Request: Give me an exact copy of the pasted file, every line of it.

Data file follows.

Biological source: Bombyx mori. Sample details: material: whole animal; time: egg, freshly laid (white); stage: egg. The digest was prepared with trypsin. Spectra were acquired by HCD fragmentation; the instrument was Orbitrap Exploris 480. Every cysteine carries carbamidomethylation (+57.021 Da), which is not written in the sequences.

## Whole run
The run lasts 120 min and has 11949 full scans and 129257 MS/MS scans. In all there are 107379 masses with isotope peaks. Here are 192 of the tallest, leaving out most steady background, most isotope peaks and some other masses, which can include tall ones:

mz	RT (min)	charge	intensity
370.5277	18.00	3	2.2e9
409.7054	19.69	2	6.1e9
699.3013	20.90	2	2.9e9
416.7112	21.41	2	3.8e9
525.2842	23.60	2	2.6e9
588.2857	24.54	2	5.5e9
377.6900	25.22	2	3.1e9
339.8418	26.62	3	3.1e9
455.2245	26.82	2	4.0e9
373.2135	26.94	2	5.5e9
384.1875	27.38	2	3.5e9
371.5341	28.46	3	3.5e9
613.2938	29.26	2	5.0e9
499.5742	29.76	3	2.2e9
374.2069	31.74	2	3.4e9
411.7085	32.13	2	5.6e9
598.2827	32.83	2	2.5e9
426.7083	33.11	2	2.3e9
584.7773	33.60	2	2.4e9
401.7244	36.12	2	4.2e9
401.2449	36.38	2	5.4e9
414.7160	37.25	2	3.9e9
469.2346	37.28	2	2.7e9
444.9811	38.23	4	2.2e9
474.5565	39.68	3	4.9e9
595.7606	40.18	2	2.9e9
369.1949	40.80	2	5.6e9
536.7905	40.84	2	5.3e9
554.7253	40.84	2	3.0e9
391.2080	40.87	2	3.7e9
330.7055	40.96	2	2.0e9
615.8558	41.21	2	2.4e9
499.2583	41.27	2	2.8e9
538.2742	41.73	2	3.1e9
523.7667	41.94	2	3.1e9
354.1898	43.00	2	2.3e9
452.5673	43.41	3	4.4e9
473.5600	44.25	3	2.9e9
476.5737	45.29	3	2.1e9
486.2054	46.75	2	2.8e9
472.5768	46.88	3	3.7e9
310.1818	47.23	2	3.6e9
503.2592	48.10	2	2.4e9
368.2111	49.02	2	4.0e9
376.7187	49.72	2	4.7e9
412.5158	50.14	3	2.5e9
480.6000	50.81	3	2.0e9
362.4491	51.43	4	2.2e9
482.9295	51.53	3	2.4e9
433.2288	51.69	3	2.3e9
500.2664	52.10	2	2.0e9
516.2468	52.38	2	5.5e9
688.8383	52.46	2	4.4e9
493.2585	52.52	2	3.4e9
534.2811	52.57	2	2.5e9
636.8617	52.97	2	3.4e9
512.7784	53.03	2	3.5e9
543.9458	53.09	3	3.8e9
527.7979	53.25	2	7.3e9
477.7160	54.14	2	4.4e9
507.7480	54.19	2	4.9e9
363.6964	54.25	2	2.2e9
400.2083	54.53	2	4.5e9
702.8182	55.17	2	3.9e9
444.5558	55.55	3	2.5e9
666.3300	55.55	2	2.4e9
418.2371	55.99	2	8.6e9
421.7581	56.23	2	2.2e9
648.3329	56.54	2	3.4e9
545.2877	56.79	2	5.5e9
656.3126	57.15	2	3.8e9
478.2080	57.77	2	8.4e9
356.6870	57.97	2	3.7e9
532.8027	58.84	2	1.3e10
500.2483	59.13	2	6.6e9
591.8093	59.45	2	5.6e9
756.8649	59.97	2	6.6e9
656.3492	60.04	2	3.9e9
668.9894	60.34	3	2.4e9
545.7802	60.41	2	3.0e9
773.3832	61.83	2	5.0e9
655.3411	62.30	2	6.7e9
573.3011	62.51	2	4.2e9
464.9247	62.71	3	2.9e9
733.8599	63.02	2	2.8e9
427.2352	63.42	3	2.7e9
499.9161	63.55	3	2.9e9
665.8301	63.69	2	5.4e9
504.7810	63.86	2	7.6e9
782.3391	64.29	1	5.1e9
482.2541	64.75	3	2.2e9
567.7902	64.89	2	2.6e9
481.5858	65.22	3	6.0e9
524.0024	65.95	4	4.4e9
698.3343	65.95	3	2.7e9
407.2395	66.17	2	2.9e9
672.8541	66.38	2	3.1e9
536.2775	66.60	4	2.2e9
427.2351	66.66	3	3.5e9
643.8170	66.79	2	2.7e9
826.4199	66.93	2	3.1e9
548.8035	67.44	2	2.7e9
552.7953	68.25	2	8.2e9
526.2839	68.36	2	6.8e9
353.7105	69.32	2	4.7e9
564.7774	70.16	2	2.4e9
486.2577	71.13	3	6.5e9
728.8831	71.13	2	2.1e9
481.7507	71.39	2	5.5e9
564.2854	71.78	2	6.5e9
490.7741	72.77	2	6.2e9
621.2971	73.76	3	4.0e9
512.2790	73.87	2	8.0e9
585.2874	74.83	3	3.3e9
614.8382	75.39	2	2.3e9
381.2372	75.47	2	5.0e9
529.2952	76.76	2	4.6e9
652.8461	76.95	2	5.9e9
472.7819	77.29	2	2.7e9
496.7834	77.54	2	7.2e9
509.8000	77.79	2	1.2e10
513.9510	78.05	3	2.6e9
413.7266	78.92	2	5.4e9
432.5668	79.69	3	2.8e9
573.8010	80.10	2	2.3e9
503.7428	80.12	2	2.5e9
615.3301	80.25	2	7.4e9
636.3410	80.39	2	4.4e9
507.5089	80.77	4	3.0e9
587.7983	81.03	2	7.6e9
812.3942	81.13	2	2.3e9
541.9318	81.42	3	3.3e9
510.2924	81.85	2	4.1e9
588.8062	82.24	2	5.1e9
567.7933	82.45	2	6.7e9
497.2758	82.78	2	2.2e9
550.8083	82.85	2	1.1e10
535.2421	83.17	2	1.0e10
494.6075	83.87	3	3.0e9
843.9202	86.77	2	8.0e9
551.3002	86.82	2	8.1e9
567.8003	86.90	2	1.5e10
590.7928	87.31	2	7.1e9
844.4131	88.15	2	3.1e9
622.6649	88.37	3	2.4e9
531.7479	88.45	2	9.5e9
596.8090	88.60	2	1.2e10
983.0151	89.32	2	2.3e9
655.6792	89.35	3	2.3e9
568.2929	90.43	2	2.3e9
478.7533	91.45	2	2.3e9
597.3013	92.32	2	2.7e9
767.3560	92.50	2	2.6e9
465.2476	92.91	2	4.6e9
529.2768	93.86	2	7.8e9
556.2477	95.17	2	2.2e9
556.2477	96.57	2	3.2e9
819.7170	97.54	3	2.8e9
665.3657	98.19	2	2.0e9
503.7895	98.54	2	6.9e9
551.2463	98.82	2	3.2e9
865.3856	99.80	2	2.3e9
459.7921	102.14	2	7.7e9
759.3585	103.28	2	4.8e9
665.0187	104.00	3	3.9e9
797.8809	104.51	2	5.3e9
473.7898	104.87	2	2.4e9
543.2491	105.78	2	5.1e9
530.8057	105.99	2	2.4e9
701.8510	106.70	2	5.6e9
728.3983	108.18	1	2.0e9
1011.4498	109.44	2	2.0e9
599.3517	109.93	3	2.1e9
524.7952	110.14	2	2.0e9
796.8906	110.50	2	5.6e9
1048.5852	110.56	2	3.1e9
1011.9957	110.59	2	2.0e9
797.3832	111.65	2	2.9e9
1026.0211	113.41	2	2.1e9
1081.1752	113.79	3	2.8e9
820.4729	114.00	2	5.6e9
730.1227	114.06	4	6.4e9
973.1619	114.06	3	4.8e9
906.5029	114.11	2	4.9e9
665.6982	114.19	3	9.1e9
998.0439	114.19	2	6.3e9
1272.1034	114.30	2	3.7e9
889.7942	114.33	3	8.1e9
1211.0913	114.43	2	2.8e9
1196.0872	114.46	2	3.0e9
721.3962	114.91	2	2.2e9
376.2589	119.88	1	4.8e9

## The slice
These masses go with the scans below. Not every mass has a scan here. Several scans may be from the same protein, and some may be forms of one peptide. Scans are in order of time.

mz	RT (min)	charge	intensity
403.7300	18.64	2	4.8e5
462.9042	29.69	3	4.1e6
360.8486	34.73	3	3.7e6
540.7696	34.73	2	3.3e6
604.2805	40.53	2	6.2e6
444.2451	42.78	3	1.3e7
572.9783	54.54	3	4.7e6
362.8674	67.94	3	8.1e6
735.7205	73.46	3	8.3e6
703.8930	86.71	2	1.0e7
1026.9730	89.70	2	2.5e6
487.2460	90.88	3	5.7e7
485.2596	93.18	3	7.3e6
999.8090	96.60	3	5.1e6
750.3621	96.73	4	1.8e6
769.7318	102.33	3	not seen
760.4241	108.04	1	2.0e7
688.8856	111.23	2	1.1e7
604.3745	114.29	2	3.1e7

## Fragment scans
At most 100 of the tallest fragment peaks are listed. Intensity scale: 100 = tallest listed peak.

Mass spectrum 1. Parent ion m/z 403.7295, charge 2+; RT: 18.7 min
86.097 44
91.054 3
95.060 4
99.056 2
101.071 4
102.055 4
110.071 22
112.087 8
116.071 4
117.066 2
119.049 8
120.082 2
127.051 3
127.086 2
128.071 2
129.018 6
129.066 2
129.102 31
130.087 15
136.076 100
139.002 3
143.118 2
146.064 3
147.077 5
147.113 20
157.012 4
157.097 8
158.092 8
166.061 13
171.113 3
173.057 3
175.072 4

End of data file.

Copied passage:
Biological source: Bombyx mori. Sample details: material: whole animal; time: egg, freshly laid (white); stage: egg. The digest was prepared with trypsin. Spectra were acquired by HCD fragmentation; the instrument was Orbitrap Exploris 480. Every cysteine carries carbamidomethylation (+57.021 Da), which is not written in the sequences.

## Whole run
The run lasts 120 min and has 11949 full scans and 129257 MS/MS scans. In all there are 107379 masses with isotope peaks. Here are 192 of the tallest, leaving out most steady background, most isotope peaks and some other masses, which can include tall ones:

mz	RT (min)	charge	intensity
370.5277	18.00	3	2.2e9
409.7054	19.69	2	6.1e9
699.3013	20.90	2	2.9e9
416.7112	21.41	2	3.8e9
525.2842	23.60	2	2.6e9
588.2857	24.54	2	5.5e9
377.6900	25.22	2	3.1e9
339.8418	26.62	3	3.1e9
455.2245	26.82	2	4.0e9
373.2135	26.94	2	5.5e9
384.1875	27.38	2	3.5e9
371.5341	28.46	3	3.5e9
613.2938	29.26	2	5.0e9
499.5742	29.76	3	2.2e9
374.2069	31.74	2	3.4e9
411.7085	32.13	2	5.6e9
598.2827	32.83	2	2.5e9
426.7083	33.11	2	2.3e9
584.7773	33.60	2	2.4e9
401.7244	36.12	2	4.2e9
401.2449	36.38	2	5.4e9
414.7160	37.25	2	3.9e9
469.2346	37.28	2	2.7e9
444.9811	38.23	4	2.2e9
474.5565	39.68	3	4.9e9
595.7606	40.18	2	2.9e9
369.1949	40.80	2	5.6e9
536.7905	40.84	2	5.3e9
554.7253	40.84	2	3.0e9
391.2080	40.87	2	3.7e9
330.7055	40.96	2	2.0e9
615.8558	41.21	2	2.4e9
499.2583	41.27	2	2.8e9
538.2742	41.73	2	3.1e9
523.7667	41.94	2	3.1e9
354.1898	43.00	2	2.3e9
452.5673	43.41	3	4.4e9
473.5600	44.25	3	2.9e9
476.5737	45.29	3	2.1e9
486.2054	46.75	2	2.8e9
472.5768	46.88	3	3.7e9
310.1818	47.23	2	3.6e9
503.2592	48.10	2	2.4e9
368.2111	49.02	2	4.0e9
376.7187	49.72	2	4.7e9
412.5158	50.14	3	2.5e9
480.6000	50.81	3	2.0e9
362.4491	51.43	4	2.2e9
482.9295	51.53	3	2.4e9
433.2288	51.69	3	2.3e9
500.2664	52.10	2	2.0e9
516.2468	52.38	2	5.5e9
688.8383	52.46	2	4.4e9
493.2585	52.52	2	3.4e9
534.2811	52.57	2	2.5e9
636.8617	52.97	2	3.4e9
512.7784	53.03	2	3.5e9
543.9458	53.09	3	3.8e9
527.7979	53.25	2	7.3e9
477.7160	54.14	2	4.4e9
507.7480	54.19	2	4.9e9
363.6964	54.25	2	2.2e9
400.2083	54.53	2	4.5e9
702.8182	55.17	2	3.9e9
444.5558	55.55	3	2.5e9
666.3300	55.55	2	2.4e9
418.2371	55.99	2	8.6e9
421.7581	56.23	2	2.2e9
648.3329	56.54	2	3.4e9
545.2877	56.79	2	5.5e9
656.3126	57.15	2	3.8e9
478.2080	57.77	2	8.4e9
356.6870	57.97	2	3.7e9
532.8027	58.84	2	1.3e10
500.2483	59.13	2	6.6e9
591.8093	59.45	2	5.6e9
756.8649	59.97	2	6.6e9
656.3492	60.04	2	3.9e9
668.9894	60.34	3	2.4e9
545.7802	60.41	2	3.0e9
773.3832	61.83	2	5.0e9
655.3411	62.30	2	6.7e9
573.3011	62.51	2	4.2e9
464.9247	62.71	3	2.9e9
733.8599	63.02	2	2.8e9
427.2352	63.42	3	2.7e9
499.9161	63.55	3	2.9e9
665.8301	63.69	2	5.4e9
504.7810	63.86	2	7.6e9
782.3391	64.29	1	5.1e9
482.2541	64.75	3	2.2e9
567.7902	64.89	2	2.6e9
481.5858	65.22	3	6.0e9
524.0024	65.95	4	4.4e9
698.3343	65.95	3	2.7e9
407.2395	66.17	2	2.9e9
672.8541	66.38	2	3.1e9
536.2775	66.60	4	2.2e9
427.2351	66.66	3	3.5e9
643.8170	66.79	2	2.7e9
826.4199	66.93	2	3.1e9
548.8035	67.44	2	2.7e9
552.7953	68.25	2	8.2e9
526.2839	68.36	2	6.8e9
353.7105	69.32	2	4.7e9
564.7774	70.16	2	2.4e9
486.2577	71.13	3	6.5e9
728.8831	71.13	2	2.1e9
481.7507	71.39	2	5.5e9
564.2854	71.78	2	6.5e9
490.7741	72.77	2	6.2e9
621.2971	73.76	3	4.0e9
512.2790	73.87	2	8.0e9
585.2874	74.83	3	3.3e9
614.8382	75.39	2	2.3e9
381.2372	75.47	2	5.0e9
529.2952	76.76	2	4.6e9
652.8461	76.95	2	5.9e9
472.7819	77.29	2	2.7e9
496.7834	77.54	2	7.2e9
509.8000	77.79	2	1.2e10
513.9510	78.05	3	2.6e9
413.7266	78.92	2	5.4e9
432.5668	79.69	3	2.8e9
573.8010	80.10	2	2.3e9
503.7428	80.12	2	2.5e9
615.3301	80.25	2	7.4e9
636.3410	80.39	2	4.4e9
507.5089	80.77	4	3.0e9
587.7983	81.03	2	7.6e9
812.3942	81.13	2	2.3e9
541.9318	81.42	3	3.3e9
510.2924	81.85	2	4.1e9
588.8062	82.24	2	5.1e9
567.7933	82.45	2	6.7e9
497.2758	82.78	2	2.2e9
550.8083	82.85	2	1.1e10
535.2421	83.17	2	1.0e10
494.6075	83.87	3	3.0e9
843.9202	86.77	2	8.0e9
551.3002	86.82	2	8.1e9
567.8003	86.90	2	1.5e10
590.7928	87.31	2	7.1e9
844.4131	88.15	2	3.1e9
622.6649	88.37	3	2.4e9
531.7479	88.45	2	9.5e9
596.8090	88.60	2	1.2e10
983.0151	89.32	2	2.3e9
655.6792	89.35	3	2.3e9
568.2929	90.43	2	2.3e9
478.7533	91.45	2	2.3e9
597.3013	92.32	2	2.7e9
767.3560	92.50	2	2.6e9
465.2476	92.91	2	4.6e9
529.2768	93.86	2	7.8e9
556.2477	95.17	2	2.2e9
556.2477	96.57	2	3.2e9
819.7170	97.54	3	2.8e9
665.3657	98.19	2	2.0e9
503.7895	98.54	2	6.9e9
551.2463	98.82	2	3.2e9
865.3856	99.80	2	2.3e9
459.7921	102.14	2	7.7e9
759.3585	103.28	2	4.8e9
665.0187	104.00	3	3.9e9
797.8809	104.51	2	5.3e9
473.7898	104.87	2	2.4e9
543.2491	105.78	2	5.1e9
530.8057	105.99	2	2.4e9
701.8510	106.70	2	5.6e9
728.3983	108.18	1	2.0e9
1011.4498	109.44	2	2.0e9
599.3517	109.93	3	2.1e9
524.7952	110.14	2	2.0e9
796.8906	110.50	2	5.6e9
1048.5852	110.56	2	3.1e9
1011.9957	110.59	2	2.0e9
797.3832	111.65	2	2.9e9
1026.0211	113.41	2	2.1e9
1081.1752	113.79	3	2.8e9
820.4729	114.00	2	5.6e9
730.1227	114.06	4	6.4e9
973.1619	114.06	3	4.8e9
906.5029	114.11	2	4.9e9
665.6982	114.19	3	9.1e9
998.0439	114.19	2	6.3e9
1272.1034	114.30	2	3.7e9
889.7942	114.33	3	8.1e9
1211.0913	114.43	2	2.8e9
1196.0872	114.46	2	3.0e9
721.3962	114.91	2	2.2e9
376.2589	119.88	1	4.8e9

## The slice
These masses go with the scans below. Not every mass has a scan here. Several scans may be from the same protein, and some may be forms of one peptide. Scans are in order of time.

mz	RT (min)	charge	intensity
403.7300	18.64	2	4.8e5
462.9042	29.69	3	4.1e6
360.8486	34.73	3	3.7e6
540.7696	34.73	2	3.3e6
604.2805	40.53	2	6.2e6
444.2451	42.78	3	1.3e7
572.9783	54.54	3	4.7e6
362.8674	67.94	3	8.1e6
735.7205	73.46	3	8.3e6
703.8930	86.71	2	1.0e7
1026.9730	89.70	2	2.5e6
487.2460	90.88	3	5.7e7
485.2596	93.18	3	7.3e6
999.8090	96.60	3	5.1e6
750.3621	96.73	4	1.8e6
769.7318	102.33	3	not seen
760.4241	108.04	1	2.0e7
688.8856	111.23	2	1.1e7
604.3745	114.29	2	3.1e7

## Fragment scans
At most 100 of the tallest fragment peaks are listed. Intensity scale: 100 = tallest listed peak.

Mass spectrum 1. Parent ion m/z 403.7295, charge 2+; RT: 18.7 min
86.097 44
91.054 3
95.060 4
99.056 2
101.071 4
102.055 4
110.071 22
112.087 8
116.071 4
117.066 2
119.049 8
120.082 2
127.051 3
127.086 2
128.071 2
129.018 6
129.066 2
129.102 31
130.087 15
136.076 100
139.002 3
143.118 2
146.064 3
147.077 5
147.113 20
157.012 4
157.097 8
158.092 8
166.061 13
171.113 3
173.057 3
175.072 4